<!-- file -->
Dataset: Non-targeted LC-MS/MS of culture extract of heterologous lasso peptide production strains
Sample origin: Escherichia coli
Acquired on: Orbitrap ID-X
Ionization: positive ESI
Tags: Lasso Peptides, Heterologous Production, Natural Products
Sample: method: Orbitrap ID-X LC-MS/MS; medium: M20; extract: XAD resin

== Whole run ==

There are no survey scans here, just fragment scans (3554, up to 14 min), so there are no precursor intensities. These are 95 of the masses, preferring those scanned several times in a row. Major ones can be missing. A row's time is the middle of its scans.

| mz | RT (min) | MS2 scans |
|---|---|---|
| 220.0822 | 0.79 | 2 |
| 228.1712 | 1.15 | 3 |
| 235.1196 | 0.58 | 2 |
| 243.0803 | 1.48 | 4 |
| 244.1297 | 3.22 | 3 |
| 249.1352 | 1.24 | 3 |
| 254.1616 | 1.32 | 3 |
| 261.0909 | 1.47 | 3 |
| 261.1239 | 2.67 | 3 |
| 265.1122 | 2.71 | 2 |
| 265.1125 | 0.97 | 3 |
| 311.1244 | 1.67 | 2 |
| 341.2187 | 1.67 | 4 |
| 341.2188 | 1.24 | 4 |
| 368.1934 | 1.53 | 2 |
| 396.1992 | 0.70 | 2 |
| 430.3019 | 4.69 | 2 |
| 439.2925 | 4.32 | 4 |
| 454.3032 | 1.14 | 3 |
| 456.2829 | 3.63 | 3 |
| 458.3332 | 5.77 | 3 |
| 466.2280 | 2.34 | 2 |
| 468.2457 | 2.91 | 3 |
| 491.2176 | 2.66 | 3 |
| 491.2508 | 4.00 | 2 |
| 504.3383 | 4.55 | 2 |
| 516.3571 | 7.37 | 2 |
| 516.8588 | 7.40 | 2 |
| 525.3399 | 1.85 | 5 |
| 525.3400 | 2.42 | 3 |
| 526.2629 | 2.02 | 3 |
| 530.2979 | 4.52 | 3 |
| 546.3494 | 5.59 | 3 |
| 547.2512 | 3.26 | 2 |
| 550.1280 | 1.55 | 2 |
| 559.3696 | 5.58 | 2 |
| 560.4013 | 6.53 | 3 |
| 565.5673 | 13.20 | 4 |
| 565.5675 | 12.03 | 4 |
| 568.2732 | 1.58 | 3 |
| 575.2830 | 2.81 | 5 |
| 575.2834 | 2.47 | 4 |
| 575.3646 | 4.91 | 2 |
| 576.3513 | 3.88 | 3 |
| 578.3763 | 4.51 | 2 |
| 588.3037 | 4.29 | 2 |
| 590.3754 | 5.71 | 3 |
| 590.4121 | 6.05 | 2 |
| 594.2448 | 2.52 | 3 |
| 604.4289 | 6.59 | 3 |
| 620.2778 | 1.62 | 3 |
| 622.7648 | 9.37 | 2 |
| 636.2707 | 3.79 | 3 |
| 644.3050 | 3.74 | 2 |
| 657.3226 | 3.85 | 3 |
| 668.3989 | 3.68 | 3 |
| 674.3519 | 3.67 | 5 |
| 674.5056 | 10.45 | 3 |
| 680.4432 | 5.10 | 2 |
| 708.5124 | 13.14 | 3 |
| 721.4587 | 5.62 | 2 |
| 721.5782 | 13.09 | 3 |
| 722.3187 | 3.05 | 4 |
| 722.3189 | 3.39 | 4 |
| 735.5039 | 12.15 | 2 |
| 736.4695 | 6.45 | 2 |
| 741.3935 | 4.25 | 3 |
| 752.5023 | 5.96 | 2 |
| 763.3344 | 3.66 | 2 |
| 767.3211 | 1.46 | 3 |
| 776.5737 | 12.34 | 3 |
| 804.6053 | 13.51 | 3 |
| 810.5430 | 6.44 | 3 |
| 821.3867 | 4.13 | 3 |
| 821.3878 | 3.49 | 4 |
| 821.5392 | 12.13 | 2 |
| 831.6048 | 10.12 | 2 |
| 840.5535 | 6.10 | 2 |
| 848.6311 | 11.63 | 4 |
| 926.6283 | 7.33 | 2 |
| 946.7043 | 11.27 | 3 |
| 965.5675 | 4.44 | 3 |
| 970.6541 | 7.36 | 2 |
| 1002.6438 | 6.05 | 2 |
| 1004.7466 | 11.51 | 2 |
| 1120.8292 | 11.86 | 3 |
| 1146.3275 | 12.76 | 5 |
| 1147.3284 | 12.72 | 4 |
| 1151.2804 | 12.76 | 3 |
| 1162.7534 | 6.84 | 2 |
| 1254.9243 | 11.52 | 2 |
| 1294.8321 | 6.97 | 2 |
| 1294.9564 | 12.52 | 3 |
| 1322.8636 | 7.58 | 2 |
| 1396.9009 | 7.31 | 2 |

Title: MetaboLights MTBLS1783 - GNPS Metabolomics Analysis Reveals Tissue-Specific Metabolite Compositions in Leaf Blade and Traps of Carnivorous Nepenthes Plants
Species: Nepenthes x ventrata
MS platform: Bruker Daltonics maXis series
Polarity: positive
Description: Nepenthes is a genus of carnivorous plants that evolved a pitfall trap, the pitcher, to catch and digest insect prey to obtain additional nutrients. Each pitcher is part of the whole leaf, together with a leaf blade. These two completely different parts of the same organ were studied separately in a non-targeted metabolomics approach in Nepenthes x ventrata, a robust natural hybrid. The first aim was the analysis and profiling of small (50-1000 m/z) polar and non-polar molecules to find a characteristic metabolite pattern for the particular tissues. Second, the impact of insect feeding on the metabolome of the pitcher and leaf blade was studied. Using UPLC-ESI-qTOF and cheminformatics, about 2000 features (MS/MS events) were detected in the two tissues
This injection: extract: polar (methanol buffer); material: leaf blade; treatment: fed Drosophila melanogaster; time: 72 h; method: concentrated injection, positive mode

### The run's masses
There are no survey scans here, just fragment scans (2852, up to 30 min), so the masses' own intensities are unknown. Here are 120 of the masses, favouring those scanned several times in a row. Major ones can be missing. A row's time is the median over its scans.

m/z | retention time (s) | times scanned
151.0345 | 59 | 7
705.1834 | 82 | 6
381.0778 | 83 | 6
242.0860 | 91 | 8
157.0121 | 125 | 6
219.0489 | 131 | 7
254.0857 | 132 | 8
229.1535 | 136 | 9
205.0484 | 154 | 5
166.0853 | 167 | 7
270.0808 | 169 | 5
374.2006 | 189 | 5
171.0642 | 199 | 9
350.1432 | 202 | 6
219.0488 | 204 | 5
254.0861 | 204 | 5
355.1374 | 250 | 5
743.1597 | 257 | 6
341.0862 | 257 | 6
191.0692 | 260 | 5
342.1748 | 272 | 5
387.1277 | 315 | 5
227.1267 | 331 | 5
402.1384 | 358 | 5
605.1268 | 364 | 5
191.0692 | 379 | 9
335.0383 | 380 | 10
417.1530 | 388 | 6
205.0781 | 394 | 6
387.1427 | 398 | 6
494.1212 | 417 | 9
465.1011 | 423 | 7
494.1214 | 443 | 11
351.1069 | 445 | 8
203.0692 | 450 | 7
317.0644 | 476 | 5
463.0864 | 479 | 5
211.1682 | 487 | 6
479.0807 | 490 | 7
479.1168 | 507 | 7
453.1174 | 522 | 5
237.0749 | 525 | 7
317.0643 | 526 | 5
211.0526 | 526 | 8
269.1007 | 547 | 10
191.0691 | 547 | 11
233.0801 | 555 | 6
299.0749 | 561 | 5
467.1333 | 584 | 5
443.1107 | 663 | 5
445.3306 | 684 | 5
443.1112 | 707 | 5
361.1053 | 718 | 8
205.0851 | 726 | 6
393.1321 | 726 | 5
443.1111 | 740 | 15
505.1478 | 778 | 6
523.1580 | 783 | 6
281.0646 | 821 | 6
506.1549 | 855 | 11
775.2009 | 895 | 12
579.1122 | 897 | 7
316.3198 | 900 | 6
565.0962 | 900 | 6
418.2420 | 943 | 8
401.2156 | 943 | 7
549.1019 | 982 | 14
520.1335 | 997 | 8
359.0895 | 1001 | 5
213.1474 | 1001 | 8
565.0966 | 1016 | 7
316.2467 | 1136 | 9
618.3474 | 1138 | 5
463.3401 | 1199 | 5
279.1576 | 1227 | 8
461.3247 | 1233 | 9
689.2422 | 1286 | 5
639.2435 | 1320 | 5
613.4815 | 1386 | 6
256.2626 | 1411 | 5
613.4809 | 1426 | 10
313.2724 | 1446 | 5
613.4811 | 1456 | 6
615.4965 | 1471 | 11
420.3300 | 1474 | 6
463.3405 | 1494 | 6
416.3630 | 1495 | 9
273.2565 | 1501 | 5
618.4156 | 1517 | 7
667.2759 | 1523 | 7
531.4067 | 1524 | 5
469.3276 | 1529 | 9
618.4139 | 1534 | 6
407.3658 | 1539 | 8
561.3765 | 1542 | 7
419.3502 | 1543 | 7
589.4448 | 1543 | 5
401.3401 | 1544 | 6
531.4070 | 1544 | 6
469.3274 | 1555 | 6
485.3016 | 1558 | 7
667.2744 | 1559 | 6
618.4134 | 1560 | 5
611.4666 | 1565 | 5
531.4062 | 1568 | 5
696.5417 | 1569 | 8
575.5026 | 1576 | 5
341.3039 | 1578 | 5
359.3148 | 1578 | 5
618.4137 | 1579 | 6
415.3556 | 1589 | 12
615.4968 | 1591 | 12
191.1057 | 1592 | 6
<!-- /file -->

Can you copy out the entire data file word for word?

Dataset: Non-targeted LC-MS/MS of culture extract of heterologous lasso peptide production strains
Sample origin: Escherichia coli
Acquired on: Orbitrap ID-X
Ionization: positive ESI
Tags: Lasso Peptides, Heterologous Production, Natural Products
Sample: method: Orbitrap ID-X LC-MS/MS; medium: M20; extract: XAD resin

== Whole run ==

There are no survey scans here, just fragment scans (3554, up to 14 min), so there are no precursor intensities. These are 95 of the masses, preferring those scanned several times in a row. Major ones can be missing. A row's time is the middle of its scans.

| mz | RT (min) | MS2 scans |
|---|---|---|
| 220.0822 | 0.79 | 2 |
| 228.1712 | 1.15 | 3 |
| 235.1196 | 0.58 | 2 |
| 243.0803 | 1.48 | 4 |
| 244.1297 | 3.22 | 3 |
| 249.1352 | 1.24 | 3 |
| 254.1616 | 1.32 | 3 |
| 261.0909 | 1.47 | 3 |
| 261.1239 | 2.67 | 3 |
| 265.1122 | 2.71 | 2 |
| 265.1125 | 0.97 | 3 |
| 311.1244 | 1.67 | 2 |
| 341.2187 | 1.67 | 4 |
| 341.2188 | 1.24 | 4 |
| 368.1934 | 1.53 | 2 |
| 396.1992 | 0.70 | 2 |
| 430.3019 | 4.69 | 2 |
| 439.2925 | 4.32 | 4 |
| 454.3032 | 1.14 | 3 |
| 456.2829 | 3.63 | 3 |
| 458.3332 | 5.77 | 3 |
| 466.2280 | 2.34 | 2 |
| 468.2457 | 2.91 | 3 |
| 491.2176 | 2.66 | 3 |
| 491.2508 | 4.00 | 2 |
| 504.3383 | 4.55 | 2 |
| 516.3571 | 7.37 | 2 |
| 516.8588 | 7.40 | 2 |
| 525.3399 | 1.85 | 5 |
| 525.3400 | 2.42 | 3 |
| 526.2629 | 2.02 | 3 |
| 530.2979 | 4.52 | 3 |
| 546.3494 | 5.59 | 3 |
| 547.2512 | 3.26 | 2 |
| 550.1280 | 1.55 | 2 |
| 559.3696 | 5.58 | 2 |
| 560.4013 | 6.53 | 3 |
| 565.5673 | 13.20 | 4 |
| 565.5675 | 12.03 | 4 |
| 568.2732 | 1.58 | 3 |
| 575.2830 | 2.81 | 5 |
| 575.2834 | 2.47 | 4 |
| 575.3646 | 4.91 | 2 |
| 576.3513 | 3.88 | 3 |
| 578.3763 | 4.51 | 2 |
| 588.3037 | 4.29 | 2 |
| 590.3754 | 5.71 | 3 |
| 590.4121 | 6.05 | 2 |
| 594.2448 | 2.52 | 3 |
| 604.4289 | 6.59 | 3 |
| 620.2778 | 1.62 | 3 |
| 622.7648 | 9.37 | 2 |
| 636.2707 | 3.79 | 3 |
| 644.3050 | 3.74 | 2 |
| 657.3226 | 3.85 | 3 |
| 668.3989 | 3.68 | 3 |
| 674.3519 | 3.67 | 5 |
| 674.5056 | 10.45 | 3 |
| 680.4432 | 5.10 | 2 |
| 708.5124 | 13.14 | 3 |
| 721.4587 | 5.62 | 2 |
| 721.5782 | 13.09 | 3 |
| 722.3187 | 3.05 | 4 |
| 722.3189 | 3.39 | 4 |
| 735.5039 | 12.15 | 2 |
| 736.4695 | 6.45 | 2 |
| 741.3935 | 4.25 | 3 |
| 752.5023 | 5.96 | 2 |
| 763.3344 | 3.66 | 2 |
| 767.3211 | 1.46 | 3 |
| 776.5737 | 12.34 | 3 |
| 804.6053 | 13.51 | 3 |
| 810.5430 | 6.44 | 3 |
| 821.3867 | 4.13 | 3 |
| 821.3878 | 3.49 | 4 |
| 821.5392 | 12.13 | 2 |
| 831.6048 | 10.12 | 2 |
| 840.5535 | 6.10 | 2 |
| 848.6311 | 11.63 | 4 |
| 926.6283 | 7.33 | 2 |
| 946.7043 | 11.27 | 3 |
| 965.5675 | 4.44 | 3 |
| 970.6541 | 7.36 | 2 |
| 1002.6438 | 6.05 | 2 |
| 1004.7466 | 11.51 | 2 |
| 1120.8292 | 11.86 | 3 |
| 1146.3275 | 12.76 | 5 |
| 1147.3284 | 12.72 | 4 |
| 1151.2804 | 12.76 | 3 |
| 1162.7534 | 6.84 | 2 |
| 1254.9243 | 11.52 | 2 |
| 1294.8321 | 6.97 | 2 |
| 1294.9564 | 12.52 | 3 |
| 1322.8636 | 7.58 | 2 |
| 1396.9009 | 7.31 | 2 |

Title: MetaboLights MTBLS1783 - GNPS Metabolomics Analysis Reveals Tissue-Specific Metabolite Compositions in Leaf Blade and Traps of Carnivorous Nepenthes Plants
Species: Nepenthes x ventrata
MS platform: Bruker Daltonics maXis series
Polarity: positive
Description: Nepenthes is a genus of carnivorous plants that evolved a pitfall trap, the pitcher, to catch and digest insect prey to obtain additional nutrients. Each pitcher is part of the whole leaf, together with a leaf blade. These two completely different parts of the same organ were studied separately in a non-targeted metabolomics approach in Nepenthes x ventrata, a robust natural hybrid. The first aim was the analysis and profiling of small (50-1000 m/z) polar and non-polar molecules to find a characteristic metabolite pattern for the particular tissues. Second, the impact of insect feeding on the metabolome of the pitcher and leaf blade was studied. Using UPLC-ESI-qTOF and cheminformatics, about 2000 features (MS/MS events) were detected in the two tissues
This injection: extract: polar (methanol buffer); material: leaf blade; treatment: fed Drosophila melanogaster; time: 72 h; method: concentrated injection, positive mode

### The run's masses
There are no survey scans here, just fragment scans (2852, up to 30 min), so the masses' own intensities are unknown. Here are 120 of the masses, favouring those scanned several times in a row. Major ones can be missing. A row's time is the median over its scans.

m/z | retention time (s) | times scanned
151.0345 | 59 | 7
705.1834 | 82 | 6
381.0778 | 83 | 6
242.0860 | 91 | 8
157.0121 | 125 | 6
219.0489 | 131 | 7
254.0857 | 132 | 8
229.1535 | 136 | 9
205.0484 | 154 | 5
166.0853 | 167 | 7
270.0808 | 169 | 5
374.2006 | 189 | 5
171.0642 | 199 | 9
350.1432 | 202 | 6
219.0488 | 204 | 5
254.0861 | 204 | 5
355.1374 | 250 | 5
743.1597 | 257 | 6
341.0862 | 257 | 6
191.0692 | 260 | 5
342.1748 | 272 | 5
387.1277 | 315 | 5
227.1267 | 331 | 5
402.1384 | 358 | 5
605.1268 | 364 | 5
191.0692 | 379 | 9
335.0383 | 380 | 10
417.1530 | 388 | 6
205.0781 | 394 | 6
387.1427 | 398 | 6
494.1212 | 417 | 9
465.1011 | 423 | 7
494.1214 | 443 | 11
351.1069 | 445 | 8
203.0692 | 450 | 7
317.0644 | 476 | 5
463.0864 | 479 | 5
211.1682 | 487 | 6
479.0807 | 490 | 7
479.1168 | 507 | 7
453.1174 | 522 | 5
237.0749 | 525 | 7
317.0643 | 526 | 5
211.0526 | 526 | 8
269.1007 | 547 | 10
191.0691 | 547 | 11
233.0801 | 555 | 6
299.0749 | 561 | 5
467.1333 | 584 | 5
443.1107 | 663 | 5
445.3306 | 684 | 5
443.1112 | 707 | 5
361.1053 | 718 | 8
205.0851 | 726 | 6
393.1321 | 726 | 5
443.1111 | 740 | 15
505.1478 | 778 | 6
523.1580 | 783 | 6
281.0646 | 821 | 6
506.1549 | 855 | 11
775.2009 | 895 | 12
579.1122 | 897 | 7
316.3198 | 900 | 6
565.0962 | 900 | 6
418.2420 | 943 | 8
401.2156 | 943 | 7
549.1019 | 982 | 14
520.1335 | 997 | 8
359.0895 | 1001 | 5
213.1474 | 1001 | 8
565.0966 | 1016 | 7
316.2467 | 1136 | 9
618.3474 | 1138 | 5
463.3401 | 1199 | 5
279.1576 | 1227 | 8
461.3247 | 1233 | 9
689.2422 | 1286 | 5
639.2435 | 1320 | 5
613.4815 | 1386 | 6
256.2626 | 1411 | 5
613.4809 | 1426 | 10
313.2724 | 1446 | 5
613.4811 | 1456 | 6
615.4965 | 1471 | 11
420.3300 | 1474 | 6
463.3405 | 1494 | 6
416.3630 | 1495 | 9
273.2565 | 1501 | 5
618.4156 | 1517 | 7
667.2759 | 1523 | 7
531.4067 | 1524 | 5
469.3276 | 1529 | 9
618.4139 | 1534 | 6
407.3658 | 1539 | 8
561.3765 | 1542 | 7
419.3502 | 1543 | 7
589.4448 | 1543 | 5
401.3401 | 1544 | 6
531.4070 | 1544 | 6
469.3274 | 1555 | 6
485.3016 | 1558 | 7
667.2744 | 1559 | 6
618.4134 | 1560 | 5
611.4666 | 1565 | 5
531.4062 | 1568 | 5
696.5417 | 1569 | 8
575.5026 | 1576 | 5
341.3039 | 1578 | 5
359.3148 | 1578 | 5
618.4137 | 1579 | 6
415.3556 | 1589 | 12
615.4968 | 1591 | 12
191.1057 | 1592 | 6